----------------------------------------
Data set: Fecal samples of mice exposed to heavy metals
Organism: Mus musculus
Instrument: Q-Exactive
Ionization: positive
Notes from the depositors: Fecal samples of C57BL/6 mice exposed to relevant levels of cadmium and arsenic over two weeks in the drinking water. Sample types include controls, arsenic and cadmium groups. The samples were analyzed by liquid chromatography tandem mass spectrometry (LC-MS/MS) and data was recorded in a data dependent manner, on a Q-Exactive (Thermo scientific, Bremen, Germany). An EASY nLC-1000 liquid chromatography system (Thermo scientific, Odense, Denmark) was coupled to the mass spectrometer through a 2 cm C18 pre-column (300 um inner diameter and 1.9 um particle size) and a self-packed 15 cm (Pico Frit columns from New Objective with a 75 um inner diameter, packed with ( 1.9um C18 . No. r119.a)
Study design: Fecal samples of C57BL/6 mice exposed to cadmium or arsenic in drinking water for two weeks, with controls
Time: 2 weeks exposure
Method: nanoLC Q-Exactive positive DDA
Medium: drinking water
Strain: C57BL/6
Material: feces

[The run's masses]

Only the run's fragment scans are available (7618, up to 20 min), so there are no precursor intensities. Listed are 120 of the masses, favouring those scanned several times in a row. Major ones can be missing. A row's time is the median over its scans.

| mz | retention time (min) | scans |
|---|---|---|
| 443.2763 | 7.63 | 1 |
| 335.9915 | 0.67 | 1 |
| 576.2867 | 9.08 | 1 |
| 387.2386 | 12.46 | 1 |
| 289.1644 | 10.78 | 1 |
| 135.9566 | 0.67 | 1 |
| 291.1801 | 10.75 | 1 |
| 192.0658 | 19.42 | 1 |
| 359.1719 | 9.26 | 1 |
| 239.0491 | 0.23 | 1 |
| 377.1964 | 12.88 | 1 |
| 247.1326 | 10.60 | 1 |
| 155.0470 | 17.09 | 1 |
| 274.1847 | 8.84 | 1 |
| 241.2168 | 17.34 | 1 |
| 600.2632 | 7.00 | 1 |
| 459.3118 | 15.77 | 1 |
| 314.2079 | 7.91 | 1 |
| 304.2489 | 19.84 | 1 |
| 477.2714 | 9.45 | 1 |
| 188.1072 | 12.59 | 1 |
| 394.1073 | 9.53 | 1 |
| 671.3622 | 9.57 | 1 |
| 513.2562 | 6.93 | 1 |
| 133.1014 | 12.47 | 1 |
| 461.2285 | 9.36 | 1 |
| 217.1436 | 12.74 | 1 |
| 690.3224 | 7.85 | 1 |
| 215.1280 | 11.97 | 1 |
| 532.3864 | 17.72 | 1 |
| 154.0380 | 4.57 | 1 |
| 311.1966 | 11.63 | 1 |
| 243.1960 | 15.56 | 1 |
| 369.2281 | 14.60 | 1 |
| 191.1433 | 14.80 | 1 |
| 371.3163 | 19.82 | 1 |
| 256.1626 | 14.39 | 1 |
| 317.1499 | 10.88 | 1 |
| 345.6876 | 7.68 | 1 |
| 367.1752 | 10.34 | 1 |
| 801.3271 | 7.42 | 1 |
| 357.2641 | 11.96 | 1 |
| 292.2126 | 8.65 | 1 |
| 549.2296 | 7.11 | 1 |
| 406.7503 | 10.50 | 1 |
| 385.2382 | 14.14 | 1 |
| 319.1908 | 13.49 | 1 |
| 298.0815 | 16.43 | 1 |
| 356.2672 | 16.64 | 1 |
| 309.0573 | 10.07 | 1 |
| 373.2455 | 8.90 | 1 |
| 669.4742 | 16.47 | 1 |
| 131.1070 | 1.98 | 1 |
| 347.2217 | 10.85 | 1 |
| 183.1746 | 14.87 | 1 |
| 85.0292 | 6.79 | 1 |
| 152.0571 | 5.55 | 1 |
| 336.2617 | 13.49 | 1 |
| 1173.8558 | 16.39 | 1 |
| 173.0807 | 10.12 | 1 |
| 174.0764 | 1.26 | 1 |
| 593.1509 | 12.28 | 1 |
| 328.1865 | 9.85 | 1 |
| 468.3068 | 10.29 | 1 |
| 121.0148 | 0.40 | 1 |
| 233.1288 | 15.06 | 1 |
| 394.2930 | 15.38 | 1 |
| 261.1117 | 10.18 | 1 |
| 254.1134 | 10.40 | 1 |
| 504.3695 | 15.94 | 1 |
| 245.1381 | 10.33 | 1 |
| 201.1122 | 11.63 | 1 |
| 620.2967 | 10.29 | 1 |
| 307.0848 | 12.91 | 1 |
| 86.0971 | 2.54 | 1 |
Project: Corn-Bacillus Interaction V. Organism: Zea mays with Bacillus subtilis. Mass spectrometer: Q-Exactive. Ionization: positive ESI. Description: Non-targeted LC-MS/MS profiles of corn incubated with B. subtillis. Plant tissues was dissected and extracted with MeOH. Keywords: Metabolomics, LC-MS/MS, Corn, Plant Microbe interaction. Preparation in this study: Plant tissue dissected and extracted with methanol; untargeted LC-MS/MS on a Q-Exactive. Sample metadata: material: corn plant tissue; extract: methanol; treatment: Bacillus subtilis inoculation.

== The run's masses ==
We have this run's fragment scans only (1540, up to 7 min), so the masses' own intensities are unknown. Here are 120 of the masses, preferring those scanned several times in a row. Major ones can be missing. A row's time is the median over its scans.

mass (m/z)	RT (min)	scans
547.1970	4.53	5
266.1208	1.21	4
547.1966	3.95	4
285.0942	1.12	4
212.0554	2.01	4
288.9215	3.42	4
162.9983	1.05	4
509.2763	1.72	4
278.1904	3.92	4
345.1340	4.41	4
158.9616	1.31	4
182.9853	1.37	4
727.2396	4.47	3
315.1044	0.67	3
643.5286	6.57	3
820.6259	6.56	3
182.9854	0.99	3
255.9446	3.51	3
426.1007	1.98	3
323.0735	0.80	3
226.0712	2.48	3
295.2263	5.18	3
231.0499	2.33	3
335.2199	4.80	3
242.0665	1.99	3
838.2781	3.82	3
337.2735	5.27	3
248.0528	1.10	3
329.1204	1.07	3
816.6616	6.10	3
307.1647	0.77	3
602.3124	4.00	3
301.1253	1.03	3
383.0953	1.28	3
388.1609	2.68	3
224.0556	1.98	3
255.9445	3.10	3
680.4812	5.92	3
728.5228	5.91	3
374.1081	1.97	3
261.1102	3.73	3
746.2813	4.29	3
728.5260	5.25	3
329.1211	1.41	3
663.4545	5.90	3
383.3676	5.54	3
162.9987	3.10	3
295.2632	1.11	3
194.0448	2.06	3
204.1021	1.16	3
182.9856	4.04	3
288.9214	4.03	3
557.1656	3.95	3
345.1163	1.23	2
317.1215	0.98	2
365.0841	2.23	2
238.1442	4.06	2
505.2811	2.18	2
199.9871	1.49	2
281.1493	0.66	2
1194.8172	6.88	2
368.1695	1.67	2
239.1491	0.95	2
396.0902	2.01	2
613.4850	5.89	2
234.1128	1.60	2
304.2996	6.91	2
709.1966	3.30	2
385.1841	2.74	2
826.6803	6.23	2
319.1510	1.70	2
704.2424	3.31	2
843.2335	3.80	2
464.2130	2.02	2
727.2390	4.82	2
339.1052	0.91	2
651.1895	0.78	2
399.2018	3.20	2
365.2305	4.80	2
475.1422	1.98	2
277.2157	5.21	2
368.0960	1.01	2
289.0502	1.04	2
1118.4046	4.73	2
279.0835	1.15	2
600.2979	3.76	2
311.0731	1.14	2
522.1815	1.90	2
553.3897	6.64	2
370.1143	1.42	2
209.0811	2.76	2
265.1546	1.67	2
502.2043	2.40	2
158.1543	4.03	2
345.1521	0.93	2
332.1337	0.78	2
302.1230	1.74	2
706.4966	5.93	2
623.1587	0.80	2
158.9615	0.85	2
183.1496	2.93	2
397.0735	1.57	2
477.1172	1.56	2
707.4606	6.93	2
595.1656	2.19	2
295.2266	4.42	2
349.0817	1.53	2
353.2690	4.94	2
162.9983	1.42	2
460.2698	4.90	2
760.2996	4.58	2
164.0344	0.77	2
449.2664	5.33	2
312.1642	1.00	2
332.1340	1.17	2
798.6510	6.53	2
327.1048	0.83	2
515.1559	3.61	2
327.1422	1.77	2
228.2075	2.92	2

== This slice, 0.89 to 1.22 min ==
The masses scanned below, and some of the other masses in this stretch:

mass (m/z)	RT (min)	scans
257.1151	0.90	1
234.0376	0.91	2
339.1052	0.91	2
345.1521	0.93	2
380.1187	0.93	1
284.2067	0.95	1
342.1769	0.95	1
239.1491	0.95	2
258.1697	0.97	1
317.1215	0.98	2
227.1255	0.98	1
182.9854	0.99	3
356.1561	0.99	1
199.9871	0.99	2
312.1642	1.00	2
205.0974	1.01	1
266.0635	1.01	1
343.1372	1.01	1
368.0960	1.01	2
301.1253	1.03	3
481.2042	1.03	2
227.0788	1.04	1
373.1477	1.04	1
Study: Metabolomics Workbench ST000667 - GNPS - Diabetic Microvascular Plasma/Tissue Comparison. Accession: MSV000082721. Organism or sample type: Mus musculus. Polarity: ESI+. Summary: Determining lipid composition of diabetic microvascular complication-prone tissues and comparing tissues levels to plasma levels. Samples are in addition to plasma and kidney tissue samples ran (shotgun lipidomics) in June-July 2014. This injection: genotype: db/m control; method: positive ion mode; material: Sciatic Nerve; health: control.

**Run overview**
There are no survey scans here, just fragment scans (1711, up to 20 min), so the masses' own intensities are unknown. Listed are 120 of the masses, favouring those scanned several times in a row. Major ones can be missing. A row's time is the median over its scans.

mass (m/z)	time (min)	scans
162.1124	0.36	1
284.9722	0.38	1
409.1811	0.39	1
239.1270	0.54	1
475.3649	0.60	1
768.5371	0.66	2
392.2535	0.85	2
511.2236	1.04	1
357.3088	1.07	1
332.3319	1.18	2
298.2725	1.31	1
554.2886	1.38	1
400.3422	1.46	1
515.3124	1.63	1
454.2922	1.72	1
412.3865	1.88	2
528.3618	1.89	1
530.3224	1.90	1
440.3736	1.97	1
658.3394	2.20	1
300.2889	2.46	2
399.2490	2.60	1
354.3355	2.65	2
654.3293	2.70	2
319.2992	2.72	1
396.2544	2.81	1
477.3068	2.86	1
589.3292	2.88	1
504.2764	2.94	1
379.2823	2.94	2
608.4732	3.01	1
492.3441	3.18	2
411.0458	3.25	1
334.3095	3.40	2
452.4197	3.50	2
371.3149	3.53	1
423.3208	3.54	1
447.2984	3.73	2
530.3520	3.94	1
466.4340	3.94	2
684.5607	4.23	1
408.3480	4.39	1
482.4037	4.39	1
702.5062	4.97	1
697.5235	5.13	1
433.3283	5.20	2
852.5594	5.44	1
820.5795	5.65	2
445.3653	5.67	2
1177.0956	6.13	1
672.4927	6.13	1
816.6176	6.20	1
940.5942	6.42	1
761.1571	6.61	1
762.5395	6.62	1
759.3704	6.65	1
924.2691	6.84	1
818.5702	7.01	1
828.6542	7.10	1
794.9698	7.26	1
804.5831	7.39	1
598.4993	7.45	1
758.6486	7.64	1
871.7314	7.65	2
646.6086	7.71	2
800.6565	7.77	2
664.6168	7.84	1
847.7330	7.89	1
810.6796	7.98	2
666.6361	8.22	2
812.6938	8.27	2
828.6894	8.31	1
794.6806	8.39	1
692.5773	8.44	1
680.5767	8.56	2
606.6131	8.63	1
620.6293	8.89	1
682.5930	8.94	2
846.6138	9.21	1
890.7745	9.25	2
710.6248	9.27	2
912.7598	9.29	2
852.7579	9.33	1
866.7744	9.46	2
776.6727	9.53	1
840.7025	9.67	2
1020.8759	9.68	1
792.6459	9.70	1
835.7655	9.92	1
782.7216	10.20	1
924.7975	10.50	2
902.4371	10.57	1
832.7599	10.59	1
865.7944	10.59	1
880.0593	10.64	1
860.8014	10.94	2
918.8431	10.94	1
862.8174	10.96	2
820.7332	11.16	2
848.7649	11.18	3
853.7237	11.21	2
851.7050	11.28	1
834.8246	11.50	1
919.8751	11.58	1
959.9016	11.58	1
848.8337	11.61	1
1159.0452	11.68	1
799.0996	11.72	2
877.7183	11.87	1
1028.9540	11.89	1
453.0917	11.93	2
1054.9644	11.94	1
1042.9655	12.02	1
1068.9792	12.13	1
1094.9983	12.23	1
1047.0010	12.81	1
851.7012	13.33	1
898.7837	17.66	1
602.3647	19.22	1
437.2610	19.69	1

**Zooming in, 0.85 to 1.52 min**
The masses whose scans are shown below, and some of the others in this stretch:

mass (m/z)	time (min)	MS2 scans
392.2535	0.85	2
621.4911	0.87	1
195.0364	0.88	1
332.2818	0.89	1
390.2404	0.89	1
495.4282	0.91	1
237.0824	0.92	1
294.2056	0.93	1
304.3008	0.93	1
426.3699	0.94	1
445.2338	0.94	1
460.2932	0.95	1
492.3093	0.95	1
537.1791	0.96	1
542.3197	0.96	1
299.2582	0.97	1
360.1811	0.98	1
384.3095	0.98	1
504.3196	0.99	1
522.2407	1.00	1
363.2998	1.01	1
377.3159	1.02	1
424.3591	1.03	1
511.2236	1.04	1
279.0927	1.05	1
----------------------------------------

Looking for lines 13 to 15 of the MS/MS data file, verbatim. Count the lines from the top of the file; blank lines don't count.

Only the run's fragment scans are available (7618, up to 20 min), so there are no precursor intensities. Listed are 120 of the masses, favouring those scanned several times in a row. Major ones can be missing. A row's time is the median over its scans.

| mz | retention time (min) | scans |
|---|---|---|